Artist: David Bazan
Label: Barsuk Records
Due Out: September 1st
It's always interesting to come upon a new release in the tumultuous career of David Bazan. The former Pedro the Lion frontman, once loving God, then questioning that faith, then drowning it in booze and now sort of questioning again, is a tortured soul. But that's what attracts many to his work. As he completes his most recent comeback from the fringes of alcoholism and agnosticism, we finally see the fruits of his labor, Curse Your Branches. Before even listening though, the questions are nearly endless. Is he focusing on God again? Is it genuine? Will it be another flippant, albeit quality piece of work like 2007's Fewer Moving Parts? And so it goes.
"Hard To Be" begins slowly, building on a quaint, but active electronic keyboard part, adding in more instrumentation as it progresses. Once Bazan's voice kicks in though, the album is ceremoniously christened as another tongue-in-cheek effort, lamenting over christianity and his life. I mean, the chorus' main theme is "it's hard to be a decent human being." I think that seals it right there. "Bless This Mess" comes in next as a surprisingly bright, folksy carnival ride, listing off a long series of ironic things to bless. Some are kind of worthwhile, while others are a bit less-rewarding aspects of life, but overall, the concept translates well enough. Then we proceed to where Bazan functions best, his "ol' wheelhouse" for lack of a better term. "Please, Baby, Please" is filled with his most prototypical prose-- complaining about drinking and terrible encounters with women. Bazan could use a hug and a nice girl.
The title track, "Curse Your Branches," as was the case with his previous solo releases' title track, probably best sums up the concept of the record. In a life analysis that's oddly forward-thinking for Bazan, he questions belief (not uncommon, obviously) and derides the hand that feeds, per se ("all fallen leaves should curse their branches"). Following this, we are joined by more anti-belief/religion rhetoric. One of my favorites from Bazan's collection of unreleased tracks has always been the brief "Harmless Sparks," so I was thrilled to see it included on the new album. Now expanded, and including some mock church vocals, it opens using the vehicle of a group of clergymen not being completely faithful to their vow of celibacy. Of course, this leads to drinking and interaction with nuns in one of Bazan's most thorough and obvious condemnations of the organized church. From the negative, we then hit the fun (hard to believe, but it is, sort of) and kind of positive "When We Fell." It's not that it actually focuses on positive themes, but more that Bazan sounds glad to be singing about the subject matter-- another rarity for him.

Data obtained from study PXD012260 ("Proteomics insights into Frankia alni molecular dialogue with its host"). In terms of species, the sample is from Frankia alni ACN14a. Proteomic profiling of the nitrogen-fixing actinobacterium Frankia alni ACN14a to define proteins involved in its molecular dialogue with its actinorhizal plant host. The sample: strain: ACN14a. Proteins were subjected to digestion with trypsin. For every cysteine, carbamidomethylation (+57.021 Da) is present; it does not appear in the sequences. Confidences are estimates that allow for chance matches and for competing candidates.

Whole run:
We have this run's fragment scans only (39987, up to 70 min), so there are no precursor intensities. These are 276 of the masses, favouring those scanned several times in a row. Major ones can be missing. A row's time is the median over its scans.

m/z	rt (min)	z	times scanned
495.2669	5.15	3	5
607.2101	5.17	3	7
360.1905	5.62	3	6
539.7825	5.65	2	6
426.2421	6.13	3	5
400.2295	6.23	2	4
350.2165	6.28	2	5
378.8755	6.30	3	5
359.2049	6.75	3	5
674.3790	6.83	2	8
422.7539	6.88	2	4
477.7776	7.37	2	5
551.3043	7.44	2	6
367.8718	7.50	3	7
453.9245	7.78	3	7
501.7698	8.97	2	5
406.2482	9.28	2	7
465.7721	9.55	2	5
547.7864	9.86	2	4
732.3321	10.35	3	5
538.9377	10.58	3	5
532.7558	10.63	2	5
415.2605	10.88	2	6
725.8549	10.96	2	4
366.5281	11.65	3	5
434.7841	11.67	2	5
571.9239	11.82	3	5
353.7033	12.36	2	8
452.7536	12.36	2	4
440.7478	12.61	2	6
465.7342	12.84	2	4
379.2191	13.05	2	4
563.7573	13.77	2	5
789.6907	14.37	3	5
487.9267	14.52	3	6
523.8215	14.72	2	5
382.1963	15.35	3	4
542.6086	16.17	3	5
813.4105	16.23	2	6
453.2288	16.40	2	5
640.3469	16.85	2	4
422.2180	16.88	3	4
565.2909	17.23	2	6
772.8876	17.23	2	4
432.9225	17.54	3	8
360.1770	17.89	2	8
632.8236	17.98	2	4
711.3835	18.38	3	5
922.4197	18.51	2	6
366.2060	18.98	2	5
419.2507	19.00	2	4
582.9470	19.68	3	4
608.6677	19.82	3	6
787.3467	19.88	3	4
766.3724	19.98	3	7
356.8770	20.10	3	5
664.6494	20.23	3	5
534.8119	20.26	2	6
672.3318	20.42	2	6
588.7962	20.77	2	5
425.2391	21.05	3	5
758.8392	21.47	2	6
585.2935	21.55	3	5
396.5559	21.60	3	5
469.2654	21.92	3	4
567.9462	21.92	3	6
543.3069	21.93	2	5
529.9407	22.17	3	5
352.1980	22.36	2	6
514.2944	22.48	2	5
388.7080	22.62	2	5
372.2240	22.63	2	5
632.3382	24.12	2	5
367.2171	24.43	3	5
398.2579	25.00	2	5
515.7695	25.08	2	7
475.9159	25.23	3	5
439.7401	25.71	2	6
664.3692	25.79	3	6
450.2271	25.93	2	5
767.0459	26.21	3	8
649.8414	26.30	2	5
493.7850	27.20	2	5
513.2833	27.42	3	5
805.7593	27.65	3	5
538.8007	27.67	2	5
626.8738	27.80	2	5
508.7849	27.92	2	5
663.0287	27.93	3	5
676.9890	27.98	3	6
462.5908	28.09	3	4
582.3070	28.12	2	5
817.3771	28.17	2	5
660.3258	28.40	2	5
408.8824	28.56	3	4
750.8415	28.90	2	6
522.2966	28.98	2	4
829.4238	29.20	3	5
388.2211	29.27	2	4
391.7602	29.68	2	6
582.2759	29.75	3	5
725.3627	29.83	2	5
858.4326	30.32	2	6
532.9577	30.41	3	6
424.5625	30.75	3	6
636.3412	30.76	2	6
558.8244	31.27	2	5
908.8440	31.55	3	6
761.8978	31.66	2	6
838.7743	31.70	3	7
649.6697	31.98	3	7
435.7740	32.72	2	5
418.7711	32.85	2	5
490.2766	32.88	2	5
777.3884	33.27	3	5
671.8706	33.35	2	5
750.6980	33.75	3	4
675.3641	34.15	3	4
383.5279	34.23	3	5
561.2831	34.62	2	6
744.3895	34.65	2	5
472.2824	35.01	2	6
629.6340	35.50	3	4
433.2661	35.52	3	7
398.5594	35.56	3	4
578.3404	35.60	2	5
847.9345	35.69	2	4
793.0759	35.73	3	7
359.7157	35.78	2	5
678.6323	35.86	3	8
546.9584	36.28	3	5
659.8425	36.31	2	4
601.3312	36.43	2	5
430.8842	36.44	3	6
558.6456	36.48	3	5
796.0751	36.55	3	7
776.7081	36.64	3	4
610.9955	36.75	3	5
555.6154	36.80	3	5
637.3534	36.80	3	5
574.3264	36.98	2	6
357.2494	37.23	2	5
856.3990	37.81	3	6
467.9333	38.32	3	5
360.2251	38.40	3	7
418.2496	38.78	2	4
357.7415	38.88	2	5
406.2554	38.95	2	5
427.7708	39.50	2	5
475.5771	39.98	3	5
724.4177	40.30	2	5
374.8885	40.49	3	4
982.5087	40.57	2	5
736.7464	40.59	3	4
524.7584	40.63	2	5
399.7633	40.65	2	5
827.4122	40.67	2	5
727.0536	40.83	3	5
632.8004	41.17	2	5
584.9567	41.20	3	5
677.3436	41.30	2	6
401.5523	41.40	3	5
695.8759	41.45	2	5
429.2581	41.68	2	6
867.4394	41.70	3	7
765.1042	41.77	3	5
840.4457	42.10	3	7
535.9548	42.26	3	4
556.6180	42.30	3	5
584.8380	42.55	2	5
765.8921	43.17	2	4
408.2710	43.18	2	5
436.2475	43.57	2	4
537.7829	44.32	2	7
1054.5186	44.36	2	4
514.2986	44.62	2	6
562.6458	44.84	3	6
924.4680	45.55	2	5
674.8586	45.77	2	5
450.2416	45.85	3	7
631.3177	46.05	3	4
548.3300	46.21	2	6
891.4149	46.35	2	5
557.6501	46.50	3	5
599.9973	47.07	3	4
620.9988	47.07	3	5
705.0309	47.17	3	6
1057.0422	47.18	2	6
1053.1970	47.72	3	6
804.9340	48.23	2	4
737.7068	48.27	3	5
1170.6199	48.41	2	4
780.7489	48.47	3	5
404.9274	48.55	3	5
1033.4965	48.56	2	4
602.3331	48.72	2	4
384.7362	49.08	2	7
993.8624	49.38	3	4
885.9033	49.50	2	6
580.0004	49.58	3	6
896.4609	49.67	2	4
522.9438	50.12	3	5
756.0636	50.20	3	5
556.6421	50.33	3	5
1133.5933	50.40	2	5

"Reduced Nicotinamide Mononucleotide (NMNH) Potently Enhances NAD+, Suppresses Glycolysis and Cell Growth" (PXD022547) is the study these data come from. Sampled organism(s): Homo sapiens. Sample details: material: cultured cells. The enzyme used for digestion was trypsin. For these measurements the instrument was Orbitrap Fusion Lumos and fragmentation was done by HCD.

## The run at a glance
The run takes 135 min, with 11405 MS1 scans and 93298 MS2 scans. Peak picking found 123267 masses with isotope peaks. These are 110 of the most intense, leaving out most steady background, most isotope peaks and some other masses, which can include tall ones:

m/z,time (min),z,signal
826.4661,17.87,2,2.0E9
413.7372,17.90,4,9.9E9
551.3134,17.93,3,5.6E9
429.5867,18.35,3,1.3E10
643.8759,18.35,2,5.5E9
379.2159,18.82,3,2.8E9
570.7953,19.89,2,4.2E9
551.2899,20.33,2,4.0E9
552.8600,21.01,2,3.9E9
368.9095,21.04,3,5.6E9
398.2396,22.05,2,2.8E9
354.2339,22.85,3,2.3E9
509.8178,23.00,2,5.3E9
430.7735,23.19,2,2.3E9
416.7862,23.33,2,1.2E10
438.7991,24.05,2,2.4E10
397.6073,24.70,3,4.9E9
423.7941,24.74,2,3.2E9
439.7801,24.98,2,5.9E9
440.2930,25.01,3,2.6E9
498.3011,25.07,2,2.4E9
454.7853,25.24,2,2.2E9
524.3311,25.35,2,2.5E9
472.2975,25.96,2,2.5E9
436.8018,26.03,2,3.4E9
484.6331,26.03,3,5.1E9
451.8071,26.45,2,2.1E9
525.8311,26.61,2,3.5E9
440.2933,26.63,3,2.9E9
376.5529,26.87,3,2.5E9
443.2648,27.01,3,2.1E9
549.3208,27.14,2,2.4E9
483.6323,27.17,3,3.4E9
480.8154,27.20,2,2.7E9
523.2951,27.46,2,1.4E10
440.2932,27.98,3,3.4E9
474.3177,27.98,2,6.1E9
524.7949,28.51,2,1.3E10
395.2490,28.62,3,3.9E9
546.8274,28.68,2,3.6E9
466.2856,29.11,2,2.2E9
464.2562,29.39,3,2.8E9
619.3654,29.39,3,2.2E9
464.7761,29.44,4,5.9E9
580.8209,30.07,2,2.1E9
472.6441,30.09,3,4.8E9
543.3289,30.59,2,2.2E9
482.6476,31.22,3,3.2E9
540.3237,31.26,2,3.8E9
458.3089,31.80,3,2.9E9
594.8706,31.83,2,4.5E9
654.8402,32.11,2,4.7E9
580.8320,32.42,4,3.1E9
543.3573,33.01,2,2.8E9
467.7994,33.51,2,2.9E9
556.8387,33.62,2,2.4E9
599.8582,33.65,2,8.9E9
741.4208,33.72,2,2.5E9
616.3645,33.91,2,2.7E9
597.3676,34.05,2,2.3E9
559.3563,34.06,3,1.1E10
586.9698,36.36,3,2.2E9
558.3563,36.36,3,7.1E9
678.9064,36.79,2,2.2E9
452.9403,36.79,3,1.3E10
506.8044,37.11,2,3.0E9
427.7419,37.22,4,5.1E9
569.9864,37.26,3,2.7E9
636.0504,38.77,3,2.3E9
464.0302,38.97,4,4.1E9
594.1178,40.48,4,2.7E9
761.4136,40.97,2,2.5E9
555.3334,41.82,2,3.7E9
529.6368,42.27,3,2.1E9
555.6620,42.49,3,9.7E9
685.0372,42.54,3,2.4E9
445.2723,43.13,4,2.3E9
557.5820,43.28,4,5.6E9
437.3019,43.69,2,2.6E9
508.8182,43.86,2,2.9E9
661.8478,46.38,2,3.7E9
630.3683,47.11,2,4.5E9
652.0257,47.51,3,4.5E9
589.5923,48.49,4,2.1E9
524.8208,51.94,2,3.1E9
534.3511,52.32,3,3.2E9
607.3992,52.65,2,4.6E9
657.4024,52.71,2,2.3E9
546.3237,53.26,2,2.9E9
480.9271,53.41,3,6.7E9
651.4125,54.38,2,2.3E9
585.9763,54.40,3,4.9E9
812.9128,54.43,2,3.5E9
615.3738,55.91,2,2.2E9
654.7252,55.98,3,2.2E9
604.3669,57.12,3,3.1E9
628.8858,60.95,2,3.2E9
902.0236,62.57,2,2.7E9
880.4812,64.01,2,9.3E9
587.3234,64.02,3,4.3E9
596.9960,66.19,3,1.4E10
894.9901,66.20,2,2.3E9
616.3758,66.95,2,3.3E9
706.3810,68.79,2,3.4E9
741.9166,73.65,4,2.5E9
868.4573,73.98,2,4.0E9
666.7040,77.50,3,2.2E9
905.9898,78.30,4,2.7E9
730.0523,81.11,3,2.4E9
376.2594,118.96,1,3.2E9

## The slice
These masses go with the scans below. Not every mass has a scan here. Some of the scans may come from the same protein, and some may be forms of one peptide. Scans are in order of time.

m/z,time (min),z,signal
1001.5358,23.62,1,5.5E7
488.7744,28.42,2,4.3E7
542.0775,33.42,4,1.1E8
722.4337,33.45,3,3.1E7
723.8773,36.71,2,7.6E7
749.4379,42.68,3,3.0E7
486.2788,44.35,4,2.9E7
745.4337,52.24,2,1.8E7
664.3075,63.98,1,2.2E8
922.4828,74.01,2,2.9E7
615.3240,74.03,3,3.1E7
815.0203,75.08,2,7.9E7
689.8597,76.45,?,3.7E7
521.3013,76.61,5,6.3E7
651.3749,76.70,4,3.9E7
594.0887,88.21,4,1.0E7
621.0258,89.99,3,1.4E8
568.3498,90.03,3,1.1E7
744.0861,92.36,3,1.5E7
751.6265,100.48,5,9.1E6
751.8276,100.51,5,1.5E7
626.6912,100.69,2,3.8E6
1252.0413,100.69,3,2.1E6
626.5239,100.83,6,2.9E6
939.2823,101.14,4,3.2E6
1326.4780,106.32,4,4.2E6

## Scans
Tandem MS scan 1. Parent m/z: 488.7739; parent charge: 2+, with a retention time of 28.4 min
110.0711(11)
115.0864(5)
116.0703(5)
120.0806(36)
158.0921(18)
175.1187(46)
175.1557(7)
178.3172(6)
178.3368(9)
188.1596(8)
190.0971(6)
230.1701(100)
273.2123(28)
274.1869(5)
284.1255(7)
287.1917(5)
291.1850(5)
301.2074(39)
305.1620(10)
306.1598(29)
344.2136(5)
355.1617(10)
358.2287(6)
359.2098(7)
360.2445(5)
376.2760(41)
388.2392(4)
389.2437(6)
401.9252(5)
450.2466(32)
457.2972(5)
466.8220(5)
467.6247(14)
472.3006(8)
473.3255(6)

"Lost My Shape" starts off the closing stretch with an airy and spacious sound reminiscent of Bright Eyes' Cassadaga. As if he's swimming underwater, Bazan's voice seems suspended in space, actually gliding off the piano chords bouncing in the background. It also got me thinking about the video for Radiohead's "No Surprises," which kind of makes sense, given David's well-documented Thom Yorke fandom. "Bearing Witness" instantaneously breaks this mellow feel though, with another western-folk vibe. It's an interesting juxtaposition he employs several times however; presenting negative themes to the backdrop of positive musical arrangements. He's done it before, but for some reason, it seems a lot more frequent, and well-executed on Curse Your Branches than it did on previous tries. Continuing in this vein, "Heavy Breath" keeps momentum up, nearly passing itself for a pop song, if not for several slowed-down sections interspersed within it. Not one to send us off on a positive note, Bazan offers piano ballad "In Stitches." Amazingly, after such a lengthy career, this may be the most honest thing he's ever written. He spills about drinking, troubles raising his daughter and her mother's absence. He even pulls a couple falsetto notes for a stunningly beautiful and heartfelt ending to an album that was seemingly the antithesis until this point.
You always feel bad for David Bazan, but perhaps at no time more than those few closing notes on piano to finish this album. Rarely someone who does something new with his work, and rather, simply expands upon the themes he's always presented us with, Bazan's approach here is both fresh and different. Embracing more folk and western influences than his usual indie rock sensibilities, the album oozes the scenery of the Pacific Northwest. At the same time, however, once can't get too wrapped up in the sentimental aspects to notice a considerable lack of teeth here. There are moments, no doubt, but without a little more bite, Curse Your Branches sometimes blends together a bit too much with its similar themes. Bazan's return is neither a huge success nor a major failure, but maybe it wasn't supposed to be. Just one step in the right direction could be all he needs at the moment. For similarities, please consult Pedro the Lion, Damien Jurado and The Good Life.
Best Track: "Please, Baby, Please"